ROBERTS: It's gotten better I'll tell you that. We had an incident last week where we had a number of boats that were positioned there that had the skimming devices. Oil was coming in from the Gulf of Mexico into Barataria Pass. Those boats weren't moving. Our emergency management director went in and virtually commandeered the boats and positioned them to where they needed to be and got them to working. It's gotten better since then.

The federal government has had meetings. They brought the Admiral down and they've met with the local leaders. The President had them assign someone directly to work with each parish and that seems to be working better.

I just think it's a shame, that you know, BP in the midst of all that's going on would try and seize the opportunity because of the President being here and the governors being here to try and make it look as though that they have what they need and have the people on the ground responding which is just not -- not the case.

COOPER: So the question tomorrow is I guess will 300 to 400 workers show up?

ROBERTS: That's a big question, that's something that we've asked too.

COOPER: And even if -- if it wasn't going to happen previously, if this was a stunt, it would still --

ROBERTS: Oh they're working tonight --

COOPER: -- it would still be in BP's best interest to get 300 to 400 workers to show up there tomorrow so that people don't say --

ROBERTS: There is no question about it. And as you said earlier, when -- when some of these workers were approached by our emergency management staff, they said that they were under strict orders not to talk to anyone.

COOPER: So these workers, it wasn't even just workers not talking to reporters?

ROBERTS: Right. They were not talking to -- to any of our emergency management officials. The sheriff's office did manage to get one person to speak with them, and that individual said they were hired yesterday and told to report to a staging area at 7:30 this morning, so it just doesn't add up.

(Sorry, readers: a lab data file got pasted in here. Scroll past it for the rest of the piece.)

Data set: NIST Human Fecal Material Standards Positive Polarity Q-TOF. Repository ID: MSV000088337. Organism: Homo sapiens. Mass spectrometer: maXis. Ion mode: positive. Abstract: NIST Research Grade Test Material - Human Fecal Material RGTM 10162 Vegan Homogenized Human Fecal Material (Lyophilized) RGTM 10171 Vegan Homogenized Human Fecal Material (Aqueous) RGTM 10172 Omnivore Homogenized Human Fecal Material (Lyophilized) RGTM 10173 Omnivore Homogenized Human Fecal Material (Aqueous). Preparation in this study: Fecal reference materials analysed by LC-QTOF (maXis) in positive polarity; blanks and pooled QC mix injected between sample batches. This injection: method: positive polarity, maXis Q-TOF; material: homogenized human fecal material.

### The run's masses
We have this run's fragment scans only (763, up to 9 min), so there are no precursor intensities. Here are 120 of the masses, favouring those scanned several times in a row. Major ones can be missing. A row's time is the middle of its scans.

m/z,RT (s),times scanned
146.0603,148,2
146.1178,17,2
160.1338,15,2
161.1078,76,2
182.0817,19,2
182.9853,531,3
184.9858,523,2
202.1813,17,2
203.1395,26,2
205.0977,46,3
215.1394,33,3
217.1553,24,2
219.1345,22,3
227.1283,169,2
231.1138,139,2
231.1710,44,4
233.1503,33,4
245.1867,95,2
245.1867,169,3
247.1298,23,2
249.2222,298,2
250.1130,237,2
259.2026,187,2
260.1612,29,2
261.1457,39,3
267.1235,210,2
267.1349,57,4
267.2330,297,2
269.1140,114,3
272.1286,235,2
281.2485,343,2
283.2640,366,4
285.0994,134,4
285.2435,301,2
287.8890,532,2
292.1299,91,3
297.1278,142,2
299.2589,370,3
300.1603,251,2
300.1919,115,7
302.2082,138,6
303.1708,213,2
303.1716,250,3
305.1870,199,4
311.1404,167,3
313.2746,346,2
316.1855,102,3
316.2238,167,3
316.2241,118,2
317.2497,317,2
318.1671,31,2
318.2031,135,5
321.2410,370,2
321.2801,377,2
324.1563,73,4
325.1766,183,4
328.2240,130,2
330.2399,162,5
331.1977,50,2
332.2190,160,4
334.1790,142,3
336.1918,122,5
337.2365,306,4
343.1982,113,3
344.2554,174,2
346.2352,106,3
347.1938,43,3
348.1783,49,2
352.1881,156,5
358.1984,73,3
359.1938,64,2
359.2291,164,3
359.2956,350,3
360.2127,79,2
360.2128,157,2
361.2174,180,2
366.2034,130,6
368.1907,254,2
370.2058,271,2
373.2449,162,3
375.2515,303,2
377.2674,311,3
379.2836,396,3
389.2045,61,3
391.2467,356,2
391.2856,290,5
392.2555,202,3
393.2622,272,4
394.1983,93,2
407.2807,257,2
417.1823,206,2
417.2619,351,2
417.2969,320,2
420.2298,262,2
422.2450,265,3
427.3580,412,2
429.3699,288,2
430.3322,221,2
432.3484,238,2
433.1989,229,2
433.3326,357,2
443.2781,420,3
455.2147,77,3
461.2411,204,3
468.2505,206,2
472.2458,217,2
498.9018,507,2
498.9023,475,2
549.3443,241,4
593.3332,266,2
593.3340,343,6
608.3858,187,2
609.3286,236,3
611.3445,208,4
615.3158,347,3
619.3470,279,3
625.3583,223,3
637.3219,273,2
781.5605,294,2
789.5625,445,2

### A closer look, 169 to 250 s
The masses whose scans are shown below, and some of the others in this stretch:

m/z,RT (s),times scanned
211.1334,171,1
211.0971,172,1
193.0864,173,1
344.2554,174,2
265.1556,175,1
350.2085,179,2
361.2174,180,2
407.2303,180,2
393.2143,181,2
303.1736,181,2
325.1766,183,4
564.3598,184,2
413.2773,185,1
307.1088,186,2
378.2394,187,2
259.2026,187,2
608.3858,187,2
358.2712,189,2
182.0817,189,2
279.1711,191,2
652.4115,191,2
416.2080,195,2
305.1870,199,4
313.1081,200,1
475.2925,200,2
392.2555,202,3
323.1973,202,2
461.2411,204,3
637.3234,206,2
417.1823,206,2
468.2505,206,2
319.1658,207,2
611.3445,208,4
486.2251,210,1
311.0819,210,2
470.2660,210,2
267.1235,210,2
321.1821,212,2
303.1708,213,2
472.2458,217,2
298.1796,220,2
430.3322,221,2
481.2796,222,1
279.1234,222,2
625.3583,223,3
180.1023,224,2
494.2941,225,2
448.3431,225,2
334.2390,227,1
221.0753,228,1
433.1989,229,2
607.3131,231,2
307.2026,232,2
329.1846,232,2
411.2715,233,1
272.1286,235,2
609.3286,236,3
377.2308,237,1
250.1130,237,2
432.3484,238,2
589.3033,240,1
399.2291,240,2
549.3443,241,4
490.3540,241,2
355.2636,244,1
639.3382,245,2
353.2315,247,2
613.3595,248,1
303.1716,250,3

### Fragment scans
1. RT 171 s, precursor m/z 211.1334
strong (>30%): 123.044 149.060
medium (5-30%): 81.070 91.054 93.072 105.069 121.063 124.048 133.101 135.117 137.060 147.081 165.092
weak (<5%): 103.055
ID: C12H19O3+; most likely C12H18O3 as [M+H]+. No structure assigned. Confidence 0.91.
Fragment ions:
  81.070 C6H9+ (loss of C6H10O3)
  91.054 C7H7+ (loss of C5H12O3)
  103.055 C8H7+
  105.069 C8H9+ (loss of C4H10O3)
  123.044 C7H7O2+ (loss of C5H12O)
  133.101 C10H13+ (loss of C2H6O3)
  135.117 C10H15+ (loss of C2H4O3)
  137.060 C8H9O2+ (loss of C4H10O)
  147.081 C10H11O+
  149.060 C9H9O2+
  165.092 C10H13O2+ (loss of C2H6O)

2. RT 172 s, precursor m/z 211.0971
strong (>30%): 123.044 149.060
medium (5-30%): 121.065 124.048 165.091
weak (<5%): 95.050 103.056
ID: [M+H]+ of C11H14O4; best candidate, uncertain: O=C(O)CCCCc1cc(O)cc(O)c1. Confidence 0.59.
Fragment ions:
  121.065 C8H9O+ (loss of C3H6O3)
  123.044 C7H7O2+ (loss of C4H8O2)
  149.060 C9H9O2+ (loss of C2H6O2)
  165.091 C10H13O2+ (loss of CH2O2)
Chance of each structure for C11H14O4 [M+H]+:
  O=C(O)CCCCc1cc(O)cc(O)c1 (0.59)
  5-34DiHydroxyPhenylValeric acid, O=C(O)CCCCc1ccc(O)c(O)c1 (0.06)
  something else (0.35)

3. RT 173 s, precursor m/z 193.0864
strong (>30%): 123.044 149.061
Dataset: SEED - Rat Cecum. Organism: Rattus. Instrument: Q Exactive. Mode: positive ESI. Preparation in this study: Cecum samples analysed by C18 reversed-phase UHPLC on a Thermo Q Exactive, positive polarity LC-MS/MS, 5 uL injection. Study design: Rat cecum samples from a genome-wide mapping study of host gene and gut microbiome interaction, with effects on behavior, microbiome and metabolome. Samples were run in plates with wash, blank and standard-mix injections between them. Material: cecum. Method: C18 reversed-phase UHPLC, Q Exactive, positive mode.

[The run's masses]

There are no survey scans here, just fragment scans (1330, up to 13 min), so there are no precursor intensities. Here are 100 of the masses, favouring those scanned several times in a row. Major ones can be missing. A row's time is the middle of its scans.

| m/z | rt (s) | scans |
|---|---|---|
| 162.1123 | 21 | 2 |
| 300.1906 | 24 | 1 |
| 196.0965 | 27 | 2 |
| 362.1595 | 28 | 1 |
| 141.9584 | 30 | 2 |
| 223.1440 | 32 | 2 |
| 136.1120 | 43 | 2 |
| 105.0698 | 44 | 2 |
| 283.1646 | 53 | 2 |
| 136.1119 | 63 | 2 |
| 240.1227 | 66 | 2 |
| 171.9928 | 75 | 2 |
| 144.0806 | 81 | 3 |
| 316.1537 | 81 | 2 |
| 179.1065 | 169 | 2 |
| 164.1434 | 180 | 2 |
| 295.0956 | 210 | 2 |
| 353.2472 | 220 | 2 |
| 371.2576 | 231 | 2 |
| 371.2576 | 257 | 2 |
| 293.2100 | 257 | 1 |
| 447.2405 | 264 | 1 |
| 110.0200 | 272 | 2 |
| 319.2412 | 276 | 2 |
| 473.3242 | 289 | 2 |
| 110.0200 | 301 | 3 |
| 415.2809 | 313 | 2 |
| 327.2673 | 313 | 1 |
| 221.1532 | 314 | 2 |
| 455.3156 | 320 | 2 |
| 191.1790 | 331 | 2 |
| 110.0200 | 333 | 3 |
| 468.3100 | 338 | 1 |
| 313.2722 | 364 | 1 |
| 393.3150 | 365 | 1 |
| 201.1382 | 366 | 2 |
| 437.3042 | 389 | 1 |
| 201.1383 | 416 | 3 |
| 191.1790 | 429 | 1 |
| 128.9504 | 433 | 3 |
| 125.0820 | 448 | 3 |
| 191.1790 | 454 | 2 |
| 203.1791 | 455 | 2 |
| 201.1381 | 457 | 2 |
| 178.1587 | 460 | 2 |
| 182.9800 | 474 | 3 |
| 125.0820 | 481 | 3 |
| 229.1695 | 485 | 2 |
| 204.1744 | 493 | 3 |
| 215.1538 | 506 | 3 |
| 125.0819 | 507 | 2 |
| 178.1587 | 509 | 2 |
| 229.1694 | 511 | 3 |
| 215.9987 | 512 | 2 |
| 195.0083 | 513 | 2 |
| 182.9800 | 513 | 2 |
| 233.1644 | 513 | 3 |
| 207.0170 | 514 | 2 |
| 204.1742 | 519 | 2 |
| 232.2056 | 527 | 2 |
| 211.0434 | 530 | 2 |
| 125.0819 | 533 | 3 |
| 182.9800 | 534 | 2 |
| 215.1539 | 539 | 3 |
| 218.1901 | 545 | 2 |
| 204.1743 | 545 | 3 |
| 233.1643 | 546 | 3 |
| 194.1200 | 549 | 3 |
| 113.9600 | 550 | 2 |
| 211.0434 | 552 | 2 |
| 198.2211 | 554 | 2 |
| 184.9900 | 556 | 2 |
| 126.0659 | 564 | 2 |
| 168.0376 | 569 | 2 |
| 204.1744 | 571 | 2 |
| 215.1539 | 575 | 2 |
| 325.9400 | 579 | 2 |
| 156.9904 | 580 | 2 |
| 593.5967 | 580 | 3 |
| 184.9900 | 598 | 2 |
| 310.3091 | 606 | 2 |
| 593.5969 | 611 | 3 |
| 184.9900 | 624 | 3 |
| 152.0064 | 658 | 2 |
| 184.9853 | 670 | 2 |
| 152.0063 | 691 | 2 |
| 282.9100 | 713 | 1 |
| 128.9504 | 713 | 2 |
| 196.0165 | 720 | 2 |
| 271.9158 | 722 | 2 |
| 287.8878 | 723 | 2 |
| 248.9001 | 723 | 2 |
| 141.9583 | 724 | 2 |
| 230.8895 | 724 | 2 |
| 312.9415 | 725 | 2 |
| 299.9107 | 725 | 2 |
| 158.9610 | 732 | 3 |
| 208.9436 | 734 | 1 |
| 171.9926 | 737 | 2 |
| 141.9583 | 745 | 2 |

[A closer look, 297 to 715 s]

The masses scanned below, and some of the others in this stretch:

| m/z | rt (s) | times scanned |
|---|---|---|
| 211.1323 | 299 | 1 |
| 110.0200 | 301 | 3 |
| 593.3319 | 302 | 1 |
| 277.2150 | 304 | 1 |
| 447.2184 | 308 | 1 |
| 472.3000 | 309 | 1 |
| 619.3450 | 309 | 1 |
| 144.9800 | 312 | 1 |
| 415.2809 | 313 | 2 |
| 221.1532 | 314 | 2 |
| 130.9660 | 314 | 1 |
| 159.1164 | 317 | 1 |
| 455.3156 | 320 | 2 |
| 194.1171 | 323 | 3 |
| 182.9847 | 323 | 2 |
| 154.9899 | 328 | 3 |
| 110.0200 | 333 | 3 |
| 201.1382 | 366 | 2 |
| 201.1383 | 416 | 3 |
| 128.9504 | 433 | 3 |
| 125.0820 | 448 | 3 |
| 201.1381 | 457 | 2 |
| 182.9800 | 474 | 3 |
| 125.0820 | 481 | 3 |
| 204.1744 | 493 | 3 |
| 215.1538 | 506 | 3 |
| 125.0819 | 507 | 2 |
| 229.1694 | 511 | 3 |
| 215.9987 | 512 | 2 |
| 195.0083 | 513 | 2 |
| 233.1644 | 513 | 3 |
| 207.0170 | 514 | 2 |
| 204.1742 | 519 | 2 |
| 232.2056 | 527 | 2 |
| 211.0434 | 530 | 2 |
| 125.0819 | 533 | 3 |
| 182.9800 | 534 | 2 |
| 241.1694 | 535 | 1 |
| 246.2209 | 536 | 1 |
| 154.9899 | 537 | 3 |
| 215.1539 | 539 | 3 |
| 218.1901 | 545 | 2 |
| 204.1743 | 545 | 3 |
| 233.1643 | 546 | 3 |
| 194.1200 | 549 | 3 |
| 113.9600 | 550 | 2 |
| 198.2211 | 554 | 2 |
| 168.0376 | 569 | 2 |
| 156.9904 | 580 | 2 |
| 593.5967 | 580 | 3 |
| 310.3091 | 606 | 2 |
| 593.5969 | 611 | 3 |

COOPER: And the other thing that's annoying about this, if it's true, is that you've got a lot of fishermen who would like to be employed by BP going out and helping.

ROBERTS: There is no question.

COOPER: And they are -- they've put their names in and they have taken courses, and they were sitting around waiting to be called to help in this effort.

ROBERTS: There is no question about it. When you look at this time of year, May through September is our time of year, particularly on Grand Isle, because you talk about the shrimping season opens May 1st and tourism goes on throughout this entire time. This is Memorial Day Weekend; this was usually the first big weekend, the big rodeo that had to be virtually cancelled, the fishing part of it this weekend.

And you've got a number of people that are sitting around that are virtually unemployed. So they are looking to come to work. They know the island and they know what needs to be done there. And instead of busing people in from the outside, you would think some of these people that you've been impacting --

COOPER: Right.

ROBERTS: -- would be the ones you would --

(CROSSTALK)

COOPER: And a lot of these fishermen who I've talked to, they said look I got a $5,000 check from BP.

ROBERTS: Right.

COOPER: But they would -- I mean, given that this is prime shrimping season.

ROBERTS: They would rather work. They'd rather work.

COOPER: Right, they'd certainly rather work but also this is prime shrimping season. They would be making a heck of a lot more than $5,000 over the course of a month.

ROBERTS: No question.

COOPER: That they have been sitting around.

ROBERTS: And the thing for us is that we went through a very cold winter. And typically, when you talk about a Louisiana fishermen, their year happens between May --

COOPER: Right.

ROBERTS: -- and the end of the summer.

So it takes being able to be successful during that time to survive all year long.

COOPER: Councilman, I appreciate you being with us.

ROBERTS: No. Thank you.

COOPER: Thank you very much. Good luck to your parish.

ROBERTS: Thank you.

COOPER: Chris Roberts thanks again.

Again, we tried to get BP to come on the program tonight, and we said this literally every night. The invitation remains. Only I'm not sure -- they will be on lots of other people's programs. I'm not sure why they won't on this one. But I'd welcome them. And I won't bite them or anything. I'll be nice.

Let us know what you think. We just want some answers. The live chat is up and running at AC360.com.

*****Update: After some additional research, I have learned that any use of Jefferson Parish school buses would have to be cleared with the district's transportation department. 
Noel Sheppard
Noel Sheppard
Noel Sheppard, Associate Editor of NewsBusters, passed away in March of 2014.